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Coronvairus 'positivity rate', explained

A big factor in schools reopening in Iowa? Positivity rate. Find out what it means and how it's calculated.

IOWA, USA — The Centers for Disease Control and Prevention recommends frequent hand washing, avoiding close contact and staying home if you are sick as main areas of focus for prevention and containment of COVID-19.

If you're a parent or a teacher, you're digesting a lot of information heading into the weekend.

After additional guidance from the state for your school structure in the fall, Local 5 is helping to put things in context.

That starts with the term "positivity rate."

It was talked about during the governor's press conference on Thursday.

It's the data point the state has told districts and public health leaders to use to decide when a district can move to remote or hybrid learning. 

But what is the positivity rate?

It's the number of positive tests out of an entire batch of tests taken at a particular time.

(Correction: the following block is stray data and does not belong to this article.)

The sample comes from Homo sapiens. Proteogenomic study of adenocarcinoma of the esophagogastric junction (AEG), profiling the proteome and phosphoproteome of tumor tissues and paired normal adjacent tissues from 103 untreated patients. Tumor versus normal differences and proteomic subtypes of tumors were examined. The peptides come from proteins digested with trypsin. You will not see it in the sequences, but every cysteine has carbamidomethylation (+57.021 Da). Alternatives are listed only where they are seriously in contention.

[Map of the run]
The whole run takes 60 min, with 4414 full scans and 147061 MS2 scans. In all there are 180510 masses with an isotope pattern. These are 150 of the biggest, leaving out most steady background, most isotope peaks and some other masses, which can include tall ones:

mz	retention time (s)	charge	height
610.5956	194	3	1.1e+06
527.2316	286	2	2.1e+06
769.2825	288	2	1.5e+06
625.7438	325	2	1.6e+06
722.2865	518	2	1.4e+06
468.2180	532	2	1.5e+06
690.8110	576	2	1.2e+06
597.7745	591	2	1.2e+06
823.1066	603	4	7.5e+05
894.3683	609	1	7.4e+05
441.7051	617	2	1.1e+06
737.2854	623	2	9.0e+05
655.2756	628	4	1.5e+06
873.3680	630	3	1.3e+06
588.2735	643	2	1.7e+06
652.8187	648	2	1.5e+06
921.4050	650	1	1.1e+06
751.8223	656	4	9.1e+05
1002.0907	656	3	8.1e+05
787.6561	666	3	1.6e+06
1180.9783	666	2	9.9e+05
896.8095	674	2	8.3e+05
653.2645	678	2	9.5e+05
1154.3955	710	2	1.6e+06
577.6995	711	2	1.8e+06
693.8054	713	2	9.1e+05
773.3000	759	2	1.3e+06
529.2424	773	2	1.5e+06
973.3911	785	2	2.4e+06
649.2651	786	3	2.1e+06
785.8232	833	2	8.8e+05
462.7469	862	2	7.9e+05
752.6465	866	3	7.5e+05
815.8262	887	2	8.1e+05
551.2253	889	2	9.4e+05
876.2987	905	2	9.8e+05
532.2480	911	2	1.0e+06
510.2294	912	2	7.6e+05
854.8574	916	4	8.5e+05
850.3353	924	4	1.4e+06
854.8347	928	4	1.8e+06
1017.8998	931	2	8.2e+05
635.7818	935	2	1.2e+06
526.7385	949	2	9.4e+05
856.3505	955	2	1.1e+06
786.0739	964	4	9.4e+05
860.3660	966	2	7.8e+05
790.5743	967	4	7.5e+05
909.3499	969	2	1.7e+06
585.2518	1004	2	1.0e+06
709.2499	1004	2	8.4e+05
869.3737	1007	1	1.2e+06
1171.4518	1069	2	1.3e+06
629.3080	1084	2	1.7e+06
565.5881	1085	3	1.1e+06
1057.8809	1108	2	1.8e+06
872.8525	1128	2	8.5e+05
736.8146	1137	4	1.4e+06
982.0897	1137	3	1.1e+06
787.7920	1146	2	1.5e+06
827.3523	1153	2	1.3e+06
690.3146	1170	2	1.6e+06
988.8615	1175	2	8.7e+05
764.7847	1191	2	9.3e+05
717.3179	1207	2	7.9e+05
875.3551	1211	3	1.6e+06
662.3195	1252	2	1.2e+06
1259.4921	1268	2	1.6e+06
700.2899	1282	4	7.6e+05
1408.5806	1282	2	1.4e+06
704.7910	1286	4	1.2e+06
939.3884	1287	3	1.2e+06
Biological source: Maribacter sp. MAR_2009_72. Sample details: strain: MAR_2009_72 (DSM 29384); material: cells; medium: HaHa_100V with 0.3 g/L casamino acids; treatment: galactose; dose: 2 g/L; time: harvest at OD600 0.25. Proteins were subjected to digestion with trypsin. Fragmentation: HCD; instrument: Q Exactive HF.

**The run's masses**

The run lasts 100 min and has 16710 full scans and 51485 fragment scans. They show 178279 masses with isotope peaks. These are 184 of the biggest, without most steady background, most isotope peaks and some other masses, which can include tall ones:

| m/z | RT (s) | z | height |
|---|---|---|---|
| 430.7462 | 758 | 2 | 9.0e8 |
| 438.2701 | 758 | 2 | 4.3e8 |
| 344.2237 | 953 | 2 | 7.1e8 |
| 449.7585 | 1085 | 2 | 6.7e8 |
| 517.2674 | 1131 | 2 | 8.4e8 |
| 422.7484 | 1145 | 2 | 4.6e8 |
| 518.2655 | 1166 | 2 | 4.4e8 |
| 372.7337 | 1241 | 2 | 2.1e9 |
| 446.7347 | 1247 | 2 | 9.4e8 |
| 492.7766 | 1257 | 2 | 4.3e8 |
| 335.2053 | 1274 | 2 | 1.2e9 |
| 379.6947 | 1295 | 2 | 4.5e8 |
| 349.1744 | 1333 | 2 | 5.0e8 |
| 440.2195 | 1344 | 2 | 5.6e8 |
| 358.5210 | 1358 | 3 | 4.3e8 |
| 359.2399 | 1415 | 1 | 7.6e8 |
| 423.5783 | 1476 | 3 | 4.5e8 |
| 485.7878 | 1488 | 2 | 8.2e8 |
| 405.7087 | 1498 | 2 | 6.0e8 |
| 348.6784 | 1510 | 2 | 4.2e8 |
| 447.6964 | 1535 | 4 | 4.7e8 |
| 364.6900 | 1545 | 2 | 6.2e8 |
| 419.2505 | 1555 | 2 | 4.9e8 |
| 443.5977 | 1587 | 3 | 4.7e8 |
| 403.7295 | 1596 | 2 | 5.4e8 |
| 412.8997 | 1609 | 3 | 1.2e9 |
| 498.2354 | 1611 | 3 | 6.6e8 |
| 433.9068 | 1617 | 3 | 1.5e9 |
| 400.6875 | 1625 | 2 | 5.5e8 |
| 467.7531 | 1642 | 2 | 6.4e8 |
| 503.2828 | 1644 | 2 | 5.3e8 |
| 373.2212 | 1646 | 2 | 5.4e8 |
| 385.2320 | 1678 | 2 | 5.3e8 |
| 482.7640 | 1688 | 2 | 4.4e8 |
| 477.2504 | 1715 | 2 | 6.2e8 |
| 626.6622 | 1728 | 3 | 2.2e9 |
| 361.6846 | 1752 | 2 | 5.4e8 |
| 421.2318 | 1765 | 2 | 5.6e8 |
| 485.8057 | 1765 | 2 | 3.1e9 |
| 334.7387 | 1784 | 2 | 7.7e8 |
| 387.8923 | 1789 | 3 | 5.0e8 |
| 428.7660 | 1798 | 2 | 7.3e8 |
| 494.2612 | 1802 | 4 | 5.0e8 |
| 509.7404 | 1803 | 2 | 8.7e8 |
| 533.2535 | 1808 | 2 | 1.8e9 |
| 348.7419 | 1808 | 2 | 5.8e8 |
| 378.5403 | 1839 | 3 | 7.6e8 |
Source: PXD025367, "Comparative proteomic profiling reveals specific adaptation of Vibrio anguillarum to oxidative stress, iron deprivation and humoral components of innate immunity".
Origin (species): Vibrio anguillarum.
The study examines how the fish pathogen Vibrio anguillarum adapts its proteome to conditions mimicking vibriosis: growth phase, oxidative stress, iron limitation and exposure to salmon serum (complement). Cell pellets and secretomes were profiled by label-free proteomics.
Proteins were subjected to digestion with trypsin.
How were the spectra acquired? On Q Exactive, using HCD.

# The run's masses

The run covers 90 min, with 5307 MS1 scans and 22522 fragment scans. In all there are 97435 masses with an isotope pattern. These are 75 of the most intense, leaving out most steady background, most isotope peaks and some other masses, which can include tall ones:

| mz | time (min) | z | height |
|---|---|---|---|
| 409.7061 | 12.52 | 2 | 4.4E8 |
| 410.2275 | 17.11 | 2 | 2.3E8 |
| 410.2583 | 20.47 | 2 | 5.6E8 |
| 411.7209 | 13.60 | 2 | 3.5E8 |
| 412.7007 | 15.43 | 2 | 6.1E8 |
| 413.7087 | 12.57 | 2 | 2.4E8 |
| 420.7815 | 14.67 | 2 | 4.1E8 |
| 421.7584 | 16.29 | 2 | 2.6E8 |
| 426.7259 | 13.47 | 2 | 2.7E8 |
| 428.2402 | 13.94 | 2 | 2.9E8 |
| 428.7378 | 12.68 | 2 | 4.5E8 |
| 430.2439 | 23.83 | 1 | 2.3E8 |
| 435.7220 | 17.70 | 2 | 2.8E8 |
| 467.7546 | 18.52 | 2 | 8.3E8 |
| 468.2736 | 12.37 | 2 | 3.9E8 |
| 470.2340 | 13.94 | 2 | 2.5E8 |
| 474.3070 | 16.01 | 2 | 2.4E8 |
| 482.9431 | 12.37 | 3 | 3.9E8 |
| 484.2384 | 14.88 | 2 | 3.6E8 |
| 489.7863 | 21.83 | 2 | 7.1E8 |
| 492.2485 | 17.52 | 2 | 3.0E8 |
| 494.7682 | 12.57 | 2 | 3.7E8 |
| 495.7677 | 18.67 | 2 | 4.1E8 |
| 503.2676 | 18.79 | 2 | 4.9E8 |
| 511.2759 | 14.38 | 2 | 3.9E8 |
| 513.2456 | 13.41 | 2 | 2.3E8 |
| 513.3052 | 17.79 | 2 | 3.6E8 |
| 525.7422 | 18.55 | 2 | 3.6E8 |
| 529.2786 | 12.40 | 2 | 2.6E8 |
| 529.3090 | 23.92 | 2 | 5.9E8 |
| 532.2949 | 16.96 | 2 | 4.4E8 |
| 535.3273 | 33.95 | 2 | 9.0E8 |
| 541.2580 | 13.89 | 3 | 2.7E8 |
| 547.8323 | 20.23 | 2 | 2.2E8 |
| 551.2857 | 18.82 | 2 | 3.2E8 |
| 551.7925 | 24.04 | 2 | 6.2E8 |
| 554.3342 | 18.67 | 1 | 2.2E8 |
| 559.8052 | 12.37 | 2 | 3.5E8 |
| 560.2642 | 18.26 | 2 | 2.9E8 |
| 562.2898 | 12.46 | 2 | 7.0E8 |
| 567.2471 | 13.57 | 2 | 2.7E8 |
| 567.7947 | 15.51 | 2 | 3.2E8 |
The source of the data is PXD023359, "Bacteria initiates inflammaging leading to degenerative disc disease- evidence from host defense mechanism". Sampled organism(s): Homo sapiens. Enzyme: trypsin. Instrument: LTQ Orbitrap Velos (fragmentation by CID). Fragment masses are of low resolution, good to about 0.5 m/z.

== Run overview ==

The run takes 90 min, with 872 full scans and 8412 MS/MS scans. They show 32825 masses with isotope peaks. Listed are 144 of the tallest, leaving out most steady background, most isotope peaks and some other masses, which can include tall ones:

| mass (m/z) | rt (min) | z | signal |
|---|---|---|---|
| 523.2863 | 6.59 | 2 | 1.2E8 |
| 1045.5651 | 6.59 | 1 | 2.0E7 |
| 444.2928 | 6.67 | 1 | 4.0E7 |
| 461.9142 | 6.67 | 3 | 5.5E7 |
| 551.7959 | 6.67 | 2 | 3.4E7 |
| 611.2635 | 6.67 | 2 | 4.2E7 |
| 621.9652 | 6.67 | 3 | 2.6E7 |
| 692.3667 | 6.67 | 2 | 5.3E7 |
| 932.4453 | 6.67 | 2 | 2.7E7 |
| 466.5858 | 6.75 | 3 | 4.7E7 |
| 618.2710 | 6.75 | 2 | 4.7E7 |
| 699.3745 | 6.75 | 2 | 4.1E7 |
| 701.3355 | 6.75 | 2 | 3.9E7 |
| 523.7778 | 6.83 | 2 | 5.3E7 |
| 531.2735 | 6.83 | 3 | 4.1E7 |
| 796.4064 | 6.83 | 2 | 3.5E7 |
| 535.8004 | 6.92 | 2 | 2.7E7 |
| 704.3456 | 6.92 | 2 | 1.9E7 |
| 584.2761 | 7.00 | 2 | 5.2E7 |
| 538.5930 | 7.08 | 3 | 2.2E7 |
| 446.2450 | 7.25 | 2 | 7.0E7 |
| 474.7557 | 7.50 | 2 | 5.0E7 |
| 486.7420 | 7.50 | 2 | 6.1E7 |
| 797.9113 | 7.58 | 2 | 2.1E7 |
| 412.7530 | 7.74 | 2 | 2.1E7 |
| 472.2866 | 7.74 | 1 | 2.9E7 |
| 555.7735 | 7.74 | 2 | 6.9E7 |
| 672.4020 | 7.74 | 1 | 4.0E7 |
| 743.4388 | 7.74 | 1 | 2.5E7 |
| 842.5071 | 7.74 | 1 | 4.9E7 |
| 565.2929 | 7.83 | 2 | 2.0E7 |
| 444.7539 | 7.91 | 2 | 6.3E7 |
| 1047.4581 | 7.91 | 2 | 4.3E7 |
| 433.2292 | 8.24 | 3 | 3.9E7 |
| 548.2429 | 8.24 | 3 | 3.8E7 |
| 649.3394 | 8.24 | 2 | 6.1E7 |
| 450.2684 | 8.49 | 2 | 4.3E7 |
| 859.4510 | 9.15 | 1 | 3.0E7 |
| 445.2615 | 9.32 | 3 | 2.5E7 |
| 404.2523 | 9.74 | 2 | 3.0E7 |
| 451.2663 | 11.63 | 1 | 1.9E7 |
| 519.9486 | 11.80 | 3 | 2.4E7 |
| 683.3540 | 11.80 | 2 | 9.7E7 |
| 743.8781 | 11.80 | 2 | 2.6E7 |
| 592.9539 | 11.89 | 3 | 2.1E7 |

For instance, Iowa's statewide positivity rate as of Friday is around 8%. So 8% of the tests taken in the last day turned out positive.

Several experts Local 5 has spoken to say while the positivity rate is a decent metric to use to measure how widespread virus activity is, it shouldn't be the only data point.

Why? Because right now, not everyone in the community is getting tested every single day.

Some days, you might see heavier long term care testing. And that would likely make the positivity rate go up.

Other days, you might see fewer tests administered. So the positivity rate may go down.

Dr. Michael Osterholm from the University of Minnesota was on a call with Des Moines Public Schools on Friday, weighing in on the positivity rate.

He said the positivity rate just shows who is being tested in the community, but not what's actually going on in the community as a whole.

WATCH: Infectious disease specialist reacts to latest Iowa school guidance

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